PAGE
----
• Use immunoglobulin for passive preexposure prophylaxis in those not eligible for the vaccine (5)[A],(6)[C].
    • 0.02 mL/kg provides 1 to 2 months of coverage; 0.06 mL/kg provides 3 to 5 months of coverage
    • Long-term prophylaxis should be with 0.06 mL/kg every 5 months for sustained risk (e.g., travelers)
    • Use immunoglobulin with the vaccine in cases where travelers need immediate protection and are older than 40 years.
    • Use immunoglobulin alone in children under 1 year old and unvaccinated pregnant women who will be traveling.
    • Do not give immunoglobulin with the MMR or varicella vaccines.
First Line
  • No antiviral medications indicated; spontaneous resolution occurs in almost all patients.
  • Limit acetaminophen use to 2 g/day or less.
  • Avoid hepatoxic agents.
Second Line
  • Antiemetics (e.g., ondansetron)
  • IV fluids
  • Pruritus: diphenhydramine 50 mg PO IM q6h, consider cholestyramine 4 g BID if cholestasis
  • Dictated by severity of illness
  • Hepatic failure, refer to a high-volume liver transplant program
Liver transplant in fulminant hepatic failure—rare
Avoid botanicals with potential hepatotoxicity, including barberry, comfrey, golden ragwort, groundsel, huang qin, kava kava, pennyroyal, sassafras, senna, valerian, wall germander, and wood sage.
Admission Criteria/Initial Stabilization
Treatment is usually outpatient unless signs of liver failure; dictated by severity of illness
IV Fluids
Treat dehydration and any noted electrolyte imbalances.
Enteric isolation. Private rooms, gowns, and masks are not necessary. Frequent hand washing. Use gloves when handling material potentially contaminated with feces.
Return to work/school 10 to 14 days after onset of symptoms with diligence to hygiene (patients remain infectious for up to 4 weeks from symptom onset).
Patient Monitoring
Monitor coagulation defects, fluid and electrolytes, acid-base imbalance, hypoglycemia, and renal function.
  • Adequate balanced nutrition
  • Avoid alcohol.
  • Segregate food handlers with HAV.
  • HAV immunity persists after infection
  • CDC Hepatitis A FAQs Link: http://www.cdc.gov/hepatitis/hav/afaq.htm
  • Excellent; mortality is 0.3% (1)
  • Risk increased with underlying chronic liver disease and in the elderly (1.8% mortality age >50) (1)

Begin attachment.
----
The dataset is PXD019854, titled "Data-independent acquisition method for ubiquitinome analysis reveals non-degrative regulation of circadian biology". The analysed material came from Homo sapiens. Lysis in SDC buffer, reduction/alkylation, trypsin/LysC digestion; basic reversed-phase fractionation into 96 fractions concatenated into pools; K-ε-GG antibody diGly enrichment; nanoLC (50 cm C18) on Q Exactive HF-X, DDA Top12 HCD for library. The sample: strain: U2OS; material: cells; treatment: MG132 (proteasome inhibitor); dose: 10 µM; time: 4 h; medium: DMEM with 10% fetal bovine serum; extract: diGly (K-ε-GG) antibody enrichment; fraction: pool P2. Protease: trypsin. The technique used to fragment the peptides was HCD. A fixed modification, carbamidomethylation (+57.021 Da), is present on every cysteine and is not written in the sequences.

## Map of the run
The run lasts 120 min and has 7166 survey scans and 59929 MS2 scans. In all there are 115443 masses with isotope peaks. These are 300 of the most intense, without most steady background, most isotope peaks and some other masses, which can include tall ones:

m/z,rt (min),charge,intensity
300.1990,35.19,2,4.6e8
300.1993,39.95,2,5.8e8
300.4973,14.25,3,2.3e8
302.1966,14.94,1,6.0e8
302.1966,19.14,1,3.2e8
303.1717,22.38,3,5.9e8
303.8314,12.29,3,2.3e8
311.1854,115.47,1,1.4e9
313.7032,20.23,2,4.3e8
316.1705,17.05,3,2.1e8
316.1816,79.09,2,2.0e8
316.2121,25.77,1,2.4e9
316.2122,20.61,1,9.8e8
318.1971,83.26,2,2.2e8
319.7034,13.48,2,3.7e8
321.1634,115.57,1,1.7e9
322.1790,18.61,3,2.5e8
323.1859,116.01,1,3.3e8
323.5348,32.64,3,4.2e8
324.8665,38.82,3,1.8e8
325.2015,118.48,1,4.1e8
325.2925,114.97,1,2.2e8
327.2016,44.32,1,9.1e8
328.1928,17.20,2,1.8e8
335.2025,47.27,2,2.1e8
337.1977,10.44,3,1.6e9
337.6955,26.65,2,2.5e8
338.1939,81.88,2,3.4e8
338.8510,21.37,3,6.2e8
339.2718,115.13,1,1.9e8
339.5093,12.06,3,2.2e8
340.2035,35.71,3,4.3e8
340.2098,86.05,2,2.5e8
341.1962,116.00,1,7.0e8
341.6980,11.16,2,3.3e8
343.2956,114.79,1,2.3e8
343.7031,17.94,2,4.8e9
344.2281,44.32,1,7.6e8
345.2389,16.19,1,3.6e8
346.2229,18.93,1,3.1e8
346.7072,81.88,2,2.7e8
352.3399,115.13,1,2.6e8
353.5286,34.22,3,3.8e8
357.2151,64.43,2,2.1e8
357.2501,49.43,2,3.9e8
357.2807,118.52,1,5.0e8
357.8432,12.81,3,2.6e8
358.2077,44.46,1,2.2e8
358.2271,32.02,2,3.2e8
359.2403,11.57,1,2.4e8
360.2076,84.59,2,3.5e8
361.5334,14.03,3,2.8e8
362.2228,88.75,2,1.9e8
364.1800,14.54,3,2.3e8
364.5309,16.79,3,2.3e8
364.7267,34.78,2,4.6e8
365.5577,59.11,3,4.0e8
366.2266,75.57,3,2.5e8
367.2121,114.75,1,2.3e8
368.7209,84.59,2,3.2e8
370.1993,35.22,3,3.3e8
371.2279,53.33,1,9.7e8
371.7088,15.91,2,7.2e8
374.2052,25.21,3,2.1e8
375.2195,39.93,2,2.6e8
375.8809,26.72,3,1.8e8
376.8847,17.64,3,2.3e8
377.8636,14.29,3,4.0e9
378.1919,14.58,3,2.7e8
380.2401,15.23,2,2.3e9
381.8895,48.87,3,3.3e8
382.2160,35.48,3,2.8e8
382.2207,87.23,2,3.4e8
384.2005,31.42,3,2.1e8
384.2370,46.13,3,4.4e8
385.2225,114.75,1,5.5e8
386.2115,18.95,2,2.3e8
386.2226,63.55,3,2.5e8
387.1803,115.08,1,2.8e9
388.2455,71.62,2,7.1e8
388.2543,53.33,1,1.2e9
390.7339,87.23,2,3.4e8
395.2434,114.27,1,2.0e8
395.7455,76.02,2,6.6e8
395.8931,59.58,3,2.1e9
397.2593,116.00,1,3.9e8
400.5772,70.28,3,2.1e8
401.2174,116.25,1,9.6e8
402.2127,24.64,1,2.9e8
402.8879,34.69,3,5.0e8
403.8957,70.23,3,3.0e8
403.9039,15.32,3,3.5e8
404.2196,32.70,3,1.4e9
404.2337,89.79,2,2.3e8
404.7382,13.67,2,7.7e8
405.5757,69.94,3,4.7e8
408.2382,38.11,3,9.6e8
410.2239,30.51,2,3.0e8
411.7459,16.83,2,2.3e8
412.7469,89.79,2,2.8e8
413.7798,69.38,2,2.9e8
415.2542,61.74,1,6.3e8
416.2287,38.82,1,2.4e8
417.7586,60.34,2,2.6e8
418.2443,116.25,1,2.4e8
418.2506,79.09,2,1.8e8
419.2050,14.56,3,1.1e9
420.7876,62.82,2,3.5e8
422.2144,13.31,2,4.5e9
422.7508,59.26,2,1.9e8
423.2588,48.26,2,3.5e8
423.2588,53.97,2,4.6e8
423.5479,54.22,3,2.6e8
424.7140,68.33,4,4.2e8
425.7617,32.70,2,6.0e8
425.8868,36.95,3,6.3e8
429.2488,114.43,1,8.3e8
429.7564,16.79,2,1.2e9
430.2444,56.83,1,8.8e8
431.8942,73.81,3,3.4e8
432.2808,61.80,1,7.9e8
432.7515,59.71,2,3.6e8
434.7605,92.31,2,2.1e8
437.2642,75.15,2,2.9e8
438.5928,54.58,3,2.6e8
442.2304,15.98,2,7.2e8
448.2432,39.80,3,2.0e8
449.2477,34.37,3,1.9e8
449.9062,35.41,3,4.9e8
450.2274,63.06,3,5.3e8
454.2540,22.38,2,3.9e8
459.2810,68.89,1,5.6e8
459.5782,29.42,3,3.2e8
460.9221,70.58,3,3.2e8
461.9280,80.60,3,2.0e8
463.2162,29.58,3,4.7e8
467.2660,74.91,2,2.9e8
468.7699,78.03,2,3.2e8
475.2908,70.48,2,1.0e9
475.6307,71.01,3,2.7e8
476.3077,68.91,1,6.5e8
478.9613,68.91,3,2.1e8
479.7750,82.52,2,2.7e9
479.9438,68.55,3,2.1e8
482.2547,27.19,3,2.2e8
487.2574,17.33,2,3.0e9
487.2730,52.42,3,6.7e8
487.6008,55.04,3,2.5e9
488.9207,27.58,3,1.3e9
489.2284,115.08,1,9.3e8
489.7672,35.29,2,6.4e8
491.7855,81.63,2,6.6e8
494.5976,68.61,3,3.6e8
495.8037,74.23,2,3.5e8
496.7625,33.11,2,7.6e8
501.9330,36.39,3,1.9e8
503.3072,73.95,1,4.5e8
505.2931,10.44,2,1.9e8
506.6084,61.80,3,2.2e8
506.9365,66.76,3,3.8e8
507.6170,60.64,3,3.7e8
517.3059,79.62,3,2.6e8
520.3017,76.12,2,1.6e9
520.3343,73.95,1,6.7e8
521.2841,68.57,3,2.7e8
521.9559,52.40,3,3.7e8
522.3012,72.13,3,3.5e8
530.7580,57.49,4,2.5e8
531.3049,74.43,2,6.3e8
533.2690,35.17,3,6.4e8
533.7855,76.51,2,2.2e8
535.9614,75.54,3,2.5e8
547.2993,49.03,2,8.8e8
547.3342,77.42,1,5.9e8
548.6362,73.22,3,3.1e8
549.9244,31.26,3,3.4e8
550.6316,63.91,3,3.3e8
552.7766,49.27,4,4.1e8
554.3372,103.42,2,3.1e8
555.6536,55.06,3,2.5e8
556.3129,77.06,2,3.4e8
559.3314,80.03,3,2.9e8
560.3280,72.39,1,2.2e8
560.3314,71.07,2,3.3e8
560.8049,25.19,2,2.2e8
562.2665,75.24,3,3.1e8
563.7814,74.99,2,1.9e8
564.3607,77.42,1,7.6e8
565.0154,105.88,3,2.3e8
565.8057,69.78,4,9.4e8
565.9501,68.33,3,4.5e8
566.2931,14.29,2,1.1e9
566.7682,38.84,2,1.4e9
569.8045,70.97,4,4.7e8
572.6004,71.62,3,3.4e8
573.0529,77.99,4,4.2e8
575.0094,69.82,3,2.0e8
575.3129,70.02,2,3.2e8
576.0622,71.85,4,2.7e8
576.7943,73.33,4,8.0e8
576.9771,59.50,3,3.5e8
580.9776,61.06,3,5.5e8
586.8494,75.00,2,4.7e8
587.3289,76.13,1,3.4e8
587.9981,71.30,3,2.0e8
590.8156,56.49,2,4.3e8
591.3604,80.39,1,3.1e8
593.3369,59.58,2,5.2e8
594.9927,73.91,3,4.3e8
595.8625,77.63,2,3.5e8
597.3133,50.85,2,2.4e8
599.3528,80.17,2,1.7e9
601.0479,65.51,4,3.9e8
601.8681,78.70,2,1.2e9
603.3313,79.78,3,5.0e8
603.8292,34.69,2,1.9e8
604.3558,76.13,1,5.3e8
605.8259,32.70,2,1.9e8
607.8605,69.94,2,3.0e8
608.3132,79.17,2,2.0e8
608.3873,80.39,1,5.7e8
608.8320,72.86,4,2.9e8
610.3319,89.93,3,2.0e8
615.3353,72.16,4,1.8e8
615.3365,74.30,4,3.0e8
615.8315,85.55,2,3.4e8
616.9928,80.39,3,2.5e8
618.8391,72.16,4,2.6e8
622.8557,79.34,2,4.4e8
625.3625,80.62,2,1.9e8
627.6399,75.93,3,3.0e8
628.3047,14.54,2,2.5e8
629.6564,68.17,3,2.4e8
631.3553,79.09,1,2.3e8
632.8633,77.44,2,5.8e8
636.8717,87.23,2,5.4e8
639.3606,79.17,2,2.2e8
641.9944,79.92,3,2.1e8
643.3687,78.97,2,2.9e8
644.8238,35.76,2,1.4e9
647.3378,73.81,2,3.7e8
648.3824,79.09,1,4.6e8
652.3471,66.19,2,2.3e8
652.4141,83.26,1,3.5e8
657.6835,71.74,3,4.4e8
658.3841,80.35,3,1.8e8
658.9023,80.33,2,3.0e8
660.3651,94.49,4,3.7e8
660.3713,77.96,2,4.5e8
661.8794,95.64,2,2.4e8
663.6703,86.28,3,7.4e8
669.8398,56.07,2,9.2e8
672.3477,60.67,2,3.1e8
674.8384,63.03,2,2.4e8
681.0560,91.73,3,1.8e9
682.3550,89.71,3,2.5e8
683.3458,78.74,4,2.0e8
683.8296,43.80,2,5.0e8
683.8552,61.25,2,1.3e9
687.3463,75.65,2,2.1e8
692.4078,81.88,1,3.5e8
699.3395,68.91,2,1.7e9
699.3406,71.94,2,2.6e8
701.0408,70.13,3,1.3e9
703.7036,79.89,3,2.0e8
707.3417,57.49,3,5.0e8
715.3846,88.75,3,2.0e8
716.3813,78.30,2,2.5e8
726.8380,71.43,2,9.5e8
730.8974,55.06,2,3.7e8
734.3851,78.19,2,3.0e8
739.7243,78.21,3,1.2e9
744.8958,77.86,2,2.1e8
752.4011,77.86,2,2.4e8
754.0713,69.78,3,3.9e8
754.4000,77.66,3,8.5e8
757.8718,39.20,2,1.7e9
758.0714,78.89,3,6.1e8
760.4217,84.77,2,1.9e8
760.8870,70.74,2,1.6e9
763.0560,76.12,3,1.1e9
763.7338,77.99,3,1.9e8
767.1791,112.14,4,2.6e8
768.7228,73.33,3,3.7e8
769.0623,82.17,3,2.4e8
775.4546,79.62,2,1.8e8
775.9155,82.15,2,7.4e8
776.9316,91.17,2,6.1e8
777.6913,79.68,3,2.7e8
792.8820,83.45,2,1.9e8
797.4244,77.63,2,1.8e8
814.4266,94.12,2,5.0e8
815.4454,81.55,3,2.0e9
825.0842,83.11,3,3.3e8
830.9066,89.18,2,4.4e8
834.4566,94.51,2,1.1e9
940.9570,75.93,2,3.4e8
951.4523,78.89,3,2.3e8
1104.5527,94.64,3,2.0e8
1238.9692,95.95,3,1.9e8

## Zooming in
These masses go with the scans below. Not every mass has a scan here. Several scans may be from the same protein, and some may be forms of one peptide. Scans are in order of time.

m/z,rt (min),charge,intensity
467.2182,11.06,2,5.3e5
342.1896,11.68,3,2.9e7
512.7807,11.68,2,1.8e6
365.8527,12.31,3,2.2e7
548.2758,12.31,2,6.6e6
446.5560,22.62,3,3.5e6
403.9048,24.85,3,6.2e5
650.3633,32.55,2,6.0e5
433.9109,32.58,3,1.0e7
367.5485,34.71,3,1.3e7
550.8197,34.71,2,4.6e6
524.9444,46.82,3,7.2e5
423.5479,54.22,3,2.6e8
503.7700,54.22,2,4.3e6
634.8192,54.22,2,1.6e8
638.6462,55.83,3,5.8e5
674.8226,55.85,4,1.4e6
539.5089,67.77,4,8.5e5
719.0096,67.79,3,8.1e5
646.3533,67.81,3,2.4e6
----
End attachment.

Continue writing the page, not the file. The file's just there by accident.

1. Centers for Disease Control and Prevention. Hepatitis A questions and answers for health professionals. http://www.cdc.gov/hepatitis/hav/havfaq.htm. Accessed August 18, 2015.
2. Almashhwari AA, Ahmed KT, Rahman RN, et al. Liver diseases in pregnancy: diseases not unique to pregnancy. World J Gastroenterol. 2013;19(43): 7630-7638.
3. Matheny SC, Kingery JE. Hepatitis A. Am Fam Physician. 2012;86(11):1027-1034.
4. Irving GJ, Holden J, Yang R, et al. Hepatitis A immunisation in persons not previously exposed to hepatitis A. Cochrane Database Syst Rev. 2012;(7):CD009051.
5. Liu JP, Nikolova D, Fei Y. Immunoglobulins for preventing hepatitis A. Cochrane Database Syst Rev. 2009;(2):CD004181.
6. Fiore AE, Wasley A, Bell BP. Prevention of hepatitis A through active or passive immunization: recommendations of the Advisory Committee on Immunization Practices (ACIP). MMWR Recomm Rep. 2006;55(RR-7):1-23.
7. Victor JC, Monto AS, Surdina TY, et al. Hepatitis A vaccine versus immune globulin for postexposure prophylaxis. N Engl J Med. 2007;357(17):1685-1694.
See Also
  • Hepatitis B; Hepatitis C
  • Algorithm: Hyperbilirubinemia, Cirrhosis, and Jaundice
B15.9 Hepatitis A without hepatic coma
Clinical Pearls
  • HAV disease severity directly correlates with age; children are often asymptomatic.
  • HAV vaccine is indicated for all children, travelers, those at elevated risk of disease, and anyone with liver impairment.
  • Check HAV IgG in all HIV-positive patients; provide HAV vaccine to those who are negative.
  • Treatment of acute disease is supportive
  • Give postexposure prophylaxis to eligible patients within 14 days of exposure